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Cadets help youth turn a new page

The children of Sacred Heart Community School with their Christmas presents in the school gym.

Making a difference in the world starts with making a difference in your community and at Sacred Heart Community School in Regina, Saskatchewan, that change is being made through compassion, kindness and good books.

Nine years ago, Starla Grebinski, Sacred Heart’s principal, wanted to get her students more excited about reading. Starla began encouraging student involvement in the Sacred Heart Reading Program by offering rewards for books read. One hundred points will earn the student a trip to Chapters and a book of their choice. As more and more students began participating, the school started hosting monthly reading nights where parents and guardians could join their children for an evening of reading.

The RCMP got involved three years ago when Grebinski spoke about the success of the reading program at a local Rotary Club meeting. The Commanding Officer of Depot Division at the time, A./Commr. Louise Lafrance, saw an opportunity to help when she learned that many children couldn’t go to the reading nights because their parents or guardians were unwilling or unable to attend. She suggested that RCMP cadets could volunteer to act as reading buddies for those children who wouldn’t be able to attend otherwise.

At first, Grebinski was concerned about RCMP involvement because many of the students at Sacred Heart have a negative perception of police.

For these kids and their families, seeing a bus full of police officers was never a good sign. But now it’s a wonderful sign,” says Grebinski. “I was surprised at how important it became, not only to the students but to the parents. Many of the parents come from harder backgrounds, but no one should be afraid of cops and for them to see police officers helping their kids, it just means the world.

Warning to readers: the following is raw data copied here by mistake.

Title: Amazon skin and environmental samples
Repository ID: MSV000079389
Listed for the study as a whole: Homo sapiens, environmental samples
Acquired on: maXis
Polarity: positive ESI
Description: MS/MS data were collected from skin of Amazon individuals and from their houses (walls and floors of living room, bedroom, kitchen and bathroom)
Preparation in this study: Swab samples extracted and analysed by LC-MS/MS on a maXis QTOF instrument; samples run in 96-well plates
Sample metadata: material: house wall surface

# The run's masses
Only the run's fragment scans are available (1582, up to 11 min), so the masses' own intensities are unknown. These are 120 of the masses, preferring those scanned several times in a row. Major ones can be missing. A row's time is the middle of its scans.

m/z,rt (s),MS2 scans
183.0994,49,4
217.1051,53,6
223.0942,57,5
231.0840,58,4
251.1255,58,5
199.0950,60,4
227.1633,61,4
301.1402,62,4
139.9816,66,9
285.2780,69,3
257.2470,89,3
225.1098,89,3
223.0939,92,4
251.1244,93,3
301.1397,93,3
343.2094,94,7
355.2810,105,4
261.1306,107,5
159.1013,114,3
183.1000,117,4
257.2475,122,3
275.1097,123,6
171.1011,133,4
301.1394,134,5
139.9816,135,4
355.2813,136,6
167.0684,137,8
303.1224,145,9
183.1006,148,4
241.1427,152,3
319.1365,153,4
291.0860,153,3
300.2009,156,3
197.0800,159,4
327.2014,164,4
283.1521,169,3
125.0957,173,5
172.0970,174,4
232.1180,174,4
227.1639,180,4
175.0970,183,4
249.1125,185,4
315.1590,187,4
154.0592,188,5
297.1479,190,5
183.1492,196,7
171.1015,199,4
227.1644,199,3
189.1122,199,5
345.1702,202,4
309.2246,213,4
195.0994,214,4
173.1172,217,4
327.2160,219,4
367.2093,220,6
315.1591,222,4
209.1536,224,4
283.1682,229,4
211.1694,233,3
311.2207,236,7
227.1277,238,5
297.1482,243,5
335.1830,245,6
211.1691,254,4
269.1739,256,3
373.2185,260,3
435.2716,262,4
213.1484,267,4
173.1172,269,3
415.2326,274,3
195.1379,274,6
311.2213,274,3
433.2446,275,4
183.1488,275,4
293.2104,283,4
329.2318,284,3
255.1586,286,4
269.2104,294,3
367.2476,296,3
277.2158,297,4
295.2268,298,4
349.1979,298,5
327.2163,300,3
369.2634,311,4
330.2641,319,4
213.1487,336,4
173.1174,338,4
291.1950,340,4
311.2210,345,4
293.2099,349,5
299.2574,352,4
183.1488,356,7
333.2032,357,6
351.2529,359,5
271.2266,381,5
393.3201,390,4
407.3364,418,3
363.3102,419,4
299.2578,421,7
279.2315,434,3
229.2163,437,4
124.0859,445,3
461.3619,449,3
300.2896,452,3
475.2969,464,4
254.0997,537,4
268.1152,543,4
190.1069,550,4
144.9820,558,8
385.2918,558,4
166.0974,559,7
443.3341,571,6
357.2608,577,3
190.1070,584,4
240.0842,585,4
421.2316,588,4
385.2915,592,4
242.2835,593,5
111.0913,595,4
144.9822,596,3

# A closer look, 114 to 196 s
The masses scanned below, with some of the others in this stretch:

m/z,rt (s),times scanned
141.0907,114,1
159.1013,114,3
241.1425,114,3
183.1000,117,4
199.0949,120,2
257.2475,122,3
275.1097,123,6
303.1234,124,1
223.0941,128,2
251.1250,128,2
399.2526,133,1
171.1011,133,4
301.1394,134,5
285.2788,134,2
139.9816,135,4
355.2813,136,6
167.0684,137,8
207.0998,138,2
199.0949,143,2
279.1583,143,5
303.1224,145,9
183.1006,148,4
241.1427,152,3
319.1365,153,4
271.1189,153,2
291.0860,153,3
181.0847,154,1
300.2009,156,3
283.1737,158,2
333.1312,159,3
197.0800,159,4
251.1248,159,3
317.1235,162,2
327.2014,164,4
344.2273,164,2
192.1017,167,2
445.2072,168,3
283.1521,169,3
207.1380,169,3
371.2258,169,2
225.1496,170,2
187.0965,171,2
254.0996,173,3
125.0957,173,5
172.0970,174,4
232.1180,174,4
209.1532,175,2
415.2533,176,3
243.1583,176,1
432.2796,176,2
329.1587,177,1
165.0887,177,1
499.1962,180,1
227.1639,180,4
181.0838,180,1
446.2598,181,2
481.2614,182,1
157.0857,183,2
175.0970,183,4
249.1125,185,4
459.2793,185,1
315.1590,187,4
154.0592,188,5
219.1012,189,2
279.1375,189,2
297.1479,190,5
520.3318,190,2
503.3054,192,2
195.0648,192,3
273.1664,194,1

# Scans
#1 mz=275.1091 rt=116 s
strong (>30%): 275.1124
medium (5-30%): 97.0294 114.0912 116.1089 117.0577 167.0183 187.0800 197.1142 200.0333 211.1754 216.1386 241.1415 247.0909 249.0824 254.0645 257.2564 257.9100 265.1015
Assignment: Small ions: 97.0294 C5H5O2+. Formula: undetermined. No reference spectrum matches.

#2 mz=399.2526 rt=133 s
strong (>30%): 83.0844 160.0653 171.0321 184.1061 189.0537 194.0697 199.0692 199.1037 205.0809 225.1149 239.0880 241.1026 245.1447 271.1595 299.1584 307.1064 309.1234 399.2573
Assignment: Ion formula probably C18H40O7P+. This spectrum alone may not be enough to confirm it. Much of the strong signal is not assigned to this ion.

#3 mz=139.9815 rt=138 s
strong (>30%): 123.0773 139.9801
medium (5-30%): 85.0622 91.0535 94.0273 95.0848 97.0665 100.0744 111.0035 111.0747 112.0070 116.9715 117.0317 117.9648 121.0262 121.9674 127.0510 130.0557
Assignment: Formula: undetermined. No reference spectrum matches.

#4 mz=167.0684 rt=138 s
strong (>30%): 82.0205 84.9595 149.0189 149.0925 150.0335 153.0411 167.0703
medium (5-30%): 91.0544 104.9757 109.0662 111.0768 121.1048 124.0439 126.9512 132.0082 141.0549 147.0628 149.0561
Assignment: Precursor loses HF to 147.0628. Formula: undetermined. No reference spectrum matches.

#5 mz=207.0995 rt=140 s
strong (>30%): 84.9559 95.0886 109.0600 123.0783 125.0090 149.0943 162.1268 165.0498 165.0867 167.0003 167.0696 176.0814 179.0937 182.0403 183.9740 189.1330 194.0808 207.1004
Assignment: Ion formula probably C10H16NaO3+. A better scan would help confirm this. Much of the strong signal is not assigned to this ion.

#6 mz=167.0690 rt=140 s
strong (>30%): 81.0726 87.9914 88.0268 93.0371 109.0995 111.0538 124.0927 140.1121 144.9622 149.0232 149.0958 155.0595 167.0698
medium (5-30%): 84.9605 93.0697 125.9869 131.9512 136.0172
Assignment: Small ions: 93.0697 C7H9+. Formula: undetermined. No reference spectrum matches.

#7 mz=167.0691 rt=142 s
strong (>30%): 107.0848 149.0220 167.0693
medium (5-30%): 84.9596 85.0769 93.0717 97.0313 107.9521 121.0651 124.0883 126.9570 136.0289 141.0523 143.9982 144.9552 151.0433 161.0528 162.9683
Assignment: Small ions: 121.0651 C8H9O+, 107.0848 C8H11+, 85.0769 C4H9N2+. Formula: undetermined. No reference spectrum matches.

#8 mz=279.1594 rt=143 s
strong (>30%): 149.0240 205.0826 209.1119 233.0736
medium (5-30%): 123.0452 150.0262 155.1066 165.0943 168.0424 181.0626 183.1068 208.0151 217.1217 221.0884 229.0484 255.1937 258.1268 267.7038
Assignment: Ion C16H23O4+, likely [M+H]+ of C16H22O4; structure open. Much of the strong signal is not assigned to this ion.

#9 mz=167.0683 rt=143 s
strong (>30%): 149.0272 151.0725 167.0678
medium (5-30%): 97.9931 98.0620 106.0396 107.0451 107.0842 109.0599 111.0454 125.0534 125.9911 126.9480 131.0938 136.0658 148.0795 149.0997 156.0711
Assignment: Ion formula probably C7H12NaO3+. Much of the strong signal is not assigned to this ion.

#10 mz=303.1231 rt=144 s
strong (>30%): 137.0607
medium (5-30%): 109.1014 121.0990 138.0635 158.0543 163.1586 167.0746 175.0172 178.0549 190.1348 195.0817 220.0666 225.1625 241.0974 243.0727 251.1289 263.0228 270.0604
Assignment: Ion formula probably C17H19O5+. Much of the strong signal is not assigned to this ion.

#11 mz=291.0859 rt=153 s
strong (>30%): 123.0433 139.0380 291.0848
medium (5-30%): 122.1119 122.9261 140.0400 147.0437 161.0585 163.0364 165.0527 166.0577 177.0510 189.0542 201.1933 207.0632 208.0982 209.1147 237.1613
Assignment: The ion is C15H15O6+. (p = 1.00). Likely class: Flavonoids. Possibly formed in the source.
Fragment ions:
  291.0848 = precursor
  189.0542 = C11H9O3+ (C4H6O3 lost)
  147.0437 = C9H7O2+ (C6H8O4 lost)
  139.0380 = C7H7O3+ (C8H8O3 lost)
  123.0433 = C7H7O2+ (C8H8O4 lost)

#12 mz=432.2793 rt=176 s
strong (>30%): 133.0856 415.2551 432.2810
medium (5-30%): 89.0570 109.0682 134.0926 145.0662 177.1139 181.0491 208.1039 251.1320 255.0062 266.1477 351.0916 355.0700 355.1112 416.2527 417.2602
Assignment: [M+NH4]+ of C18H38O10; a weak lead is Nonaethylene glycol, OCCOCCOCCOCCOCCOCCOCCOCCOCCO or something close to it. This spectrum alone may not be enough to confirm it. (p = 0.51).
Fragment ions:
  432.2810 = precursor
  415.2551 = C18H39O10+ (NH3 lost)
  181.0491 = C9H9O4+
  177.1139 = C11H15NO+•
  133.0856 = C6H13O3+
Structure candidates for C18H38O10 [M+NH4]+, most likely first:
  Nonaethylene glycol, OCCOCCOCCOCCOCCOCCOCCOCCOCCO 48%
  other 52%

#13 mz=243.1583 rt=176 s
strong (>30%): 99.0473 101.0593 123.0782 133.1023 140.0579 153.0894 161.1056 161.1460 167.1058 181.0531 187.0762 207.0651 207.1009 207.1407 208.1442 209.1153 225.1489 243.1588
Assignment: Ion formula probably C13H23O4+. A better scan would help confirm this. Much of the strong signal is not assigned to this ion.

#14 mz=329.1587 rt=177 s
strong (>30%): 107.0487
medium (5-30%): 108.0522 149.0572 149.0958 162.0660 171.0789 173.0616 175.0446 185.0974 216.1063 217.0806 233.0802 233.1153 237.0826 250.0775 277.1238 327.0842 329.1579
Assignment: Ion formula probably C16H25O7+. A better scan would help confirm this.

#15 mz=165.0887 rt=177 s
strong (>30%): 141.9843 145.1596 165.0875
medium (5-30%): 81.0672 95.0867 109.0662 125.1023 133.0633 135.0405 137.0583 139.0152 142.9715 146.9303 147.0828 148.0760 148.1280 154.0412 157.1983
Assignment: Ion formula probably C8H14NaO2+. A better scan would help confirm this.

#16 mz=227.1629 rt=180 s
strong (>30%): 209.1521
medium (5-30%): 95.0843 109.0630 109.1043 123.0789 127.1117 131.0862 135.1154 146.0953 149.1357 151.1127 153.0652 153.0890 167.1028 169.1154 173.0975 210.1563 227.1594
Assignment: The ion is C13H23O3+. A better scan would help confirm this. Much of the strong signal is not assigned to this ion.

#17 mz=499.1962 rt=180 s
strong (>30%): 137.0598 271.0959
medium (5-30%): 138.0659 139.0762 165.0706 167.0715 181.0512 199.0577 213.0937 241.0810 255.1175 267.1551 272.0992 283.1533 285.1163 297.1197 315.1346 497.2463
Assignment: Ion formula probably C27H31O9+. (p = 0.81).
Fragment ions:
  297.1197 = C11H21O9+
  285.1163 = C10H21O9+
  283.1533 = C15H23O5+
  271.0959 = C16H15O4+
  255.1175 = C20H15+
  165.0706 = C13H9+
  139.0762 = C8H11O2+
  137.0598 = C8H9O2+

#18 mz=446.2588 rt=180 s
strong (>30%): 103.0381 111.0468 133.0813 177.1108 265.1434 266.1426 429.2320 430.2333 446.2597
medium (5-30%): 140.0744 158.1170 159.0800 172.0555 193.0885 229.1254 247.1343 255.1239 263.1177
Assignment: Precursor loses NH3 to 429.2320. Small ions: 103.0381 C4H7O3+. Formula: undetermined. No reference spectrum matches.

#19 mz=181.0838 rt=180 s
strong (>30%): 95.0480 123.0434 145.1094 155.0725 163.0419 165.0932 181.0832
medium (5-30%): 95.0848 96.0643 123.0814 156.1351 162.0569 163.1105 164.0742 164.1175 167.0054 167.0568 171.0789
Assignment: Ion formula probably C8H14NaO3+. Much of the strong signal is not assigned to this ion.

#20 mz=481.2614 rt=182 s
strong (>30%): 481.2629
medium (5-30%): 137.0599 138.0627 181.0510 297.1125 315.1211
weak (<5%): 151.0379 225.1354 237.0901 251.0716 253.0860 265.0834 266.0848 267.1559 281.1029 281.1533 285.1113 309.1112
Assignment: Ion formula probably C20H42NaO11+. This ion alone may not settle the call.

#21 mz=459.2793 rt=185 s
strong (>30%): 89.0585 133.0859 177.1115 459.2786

Lafrance says the success of the program comes from the relationships that are formed between the children and the cadets. “One teacher told me one of her students, a little girl, had witnessed a terrible crime and had to make a statement to police. She was absolutely traumatized but she was not scared to make the statement because when she sees police officers she thinks of the cadets that helped her read.

Grebinksi recently retired from teaching, but says she is confident that the reading program will continue with the help of school staff and the RCMP.

This year, during the staff’s annual holiday fundraiser where they raise money to buy each of the students Christmas presents, a troop of cadets also volunteered to help pass out the gifts and share in the holiday spirit.

People think solving the world’s problems requires huge studies and millions of dollars, but I believe it’s in the little things,” Grebinski says.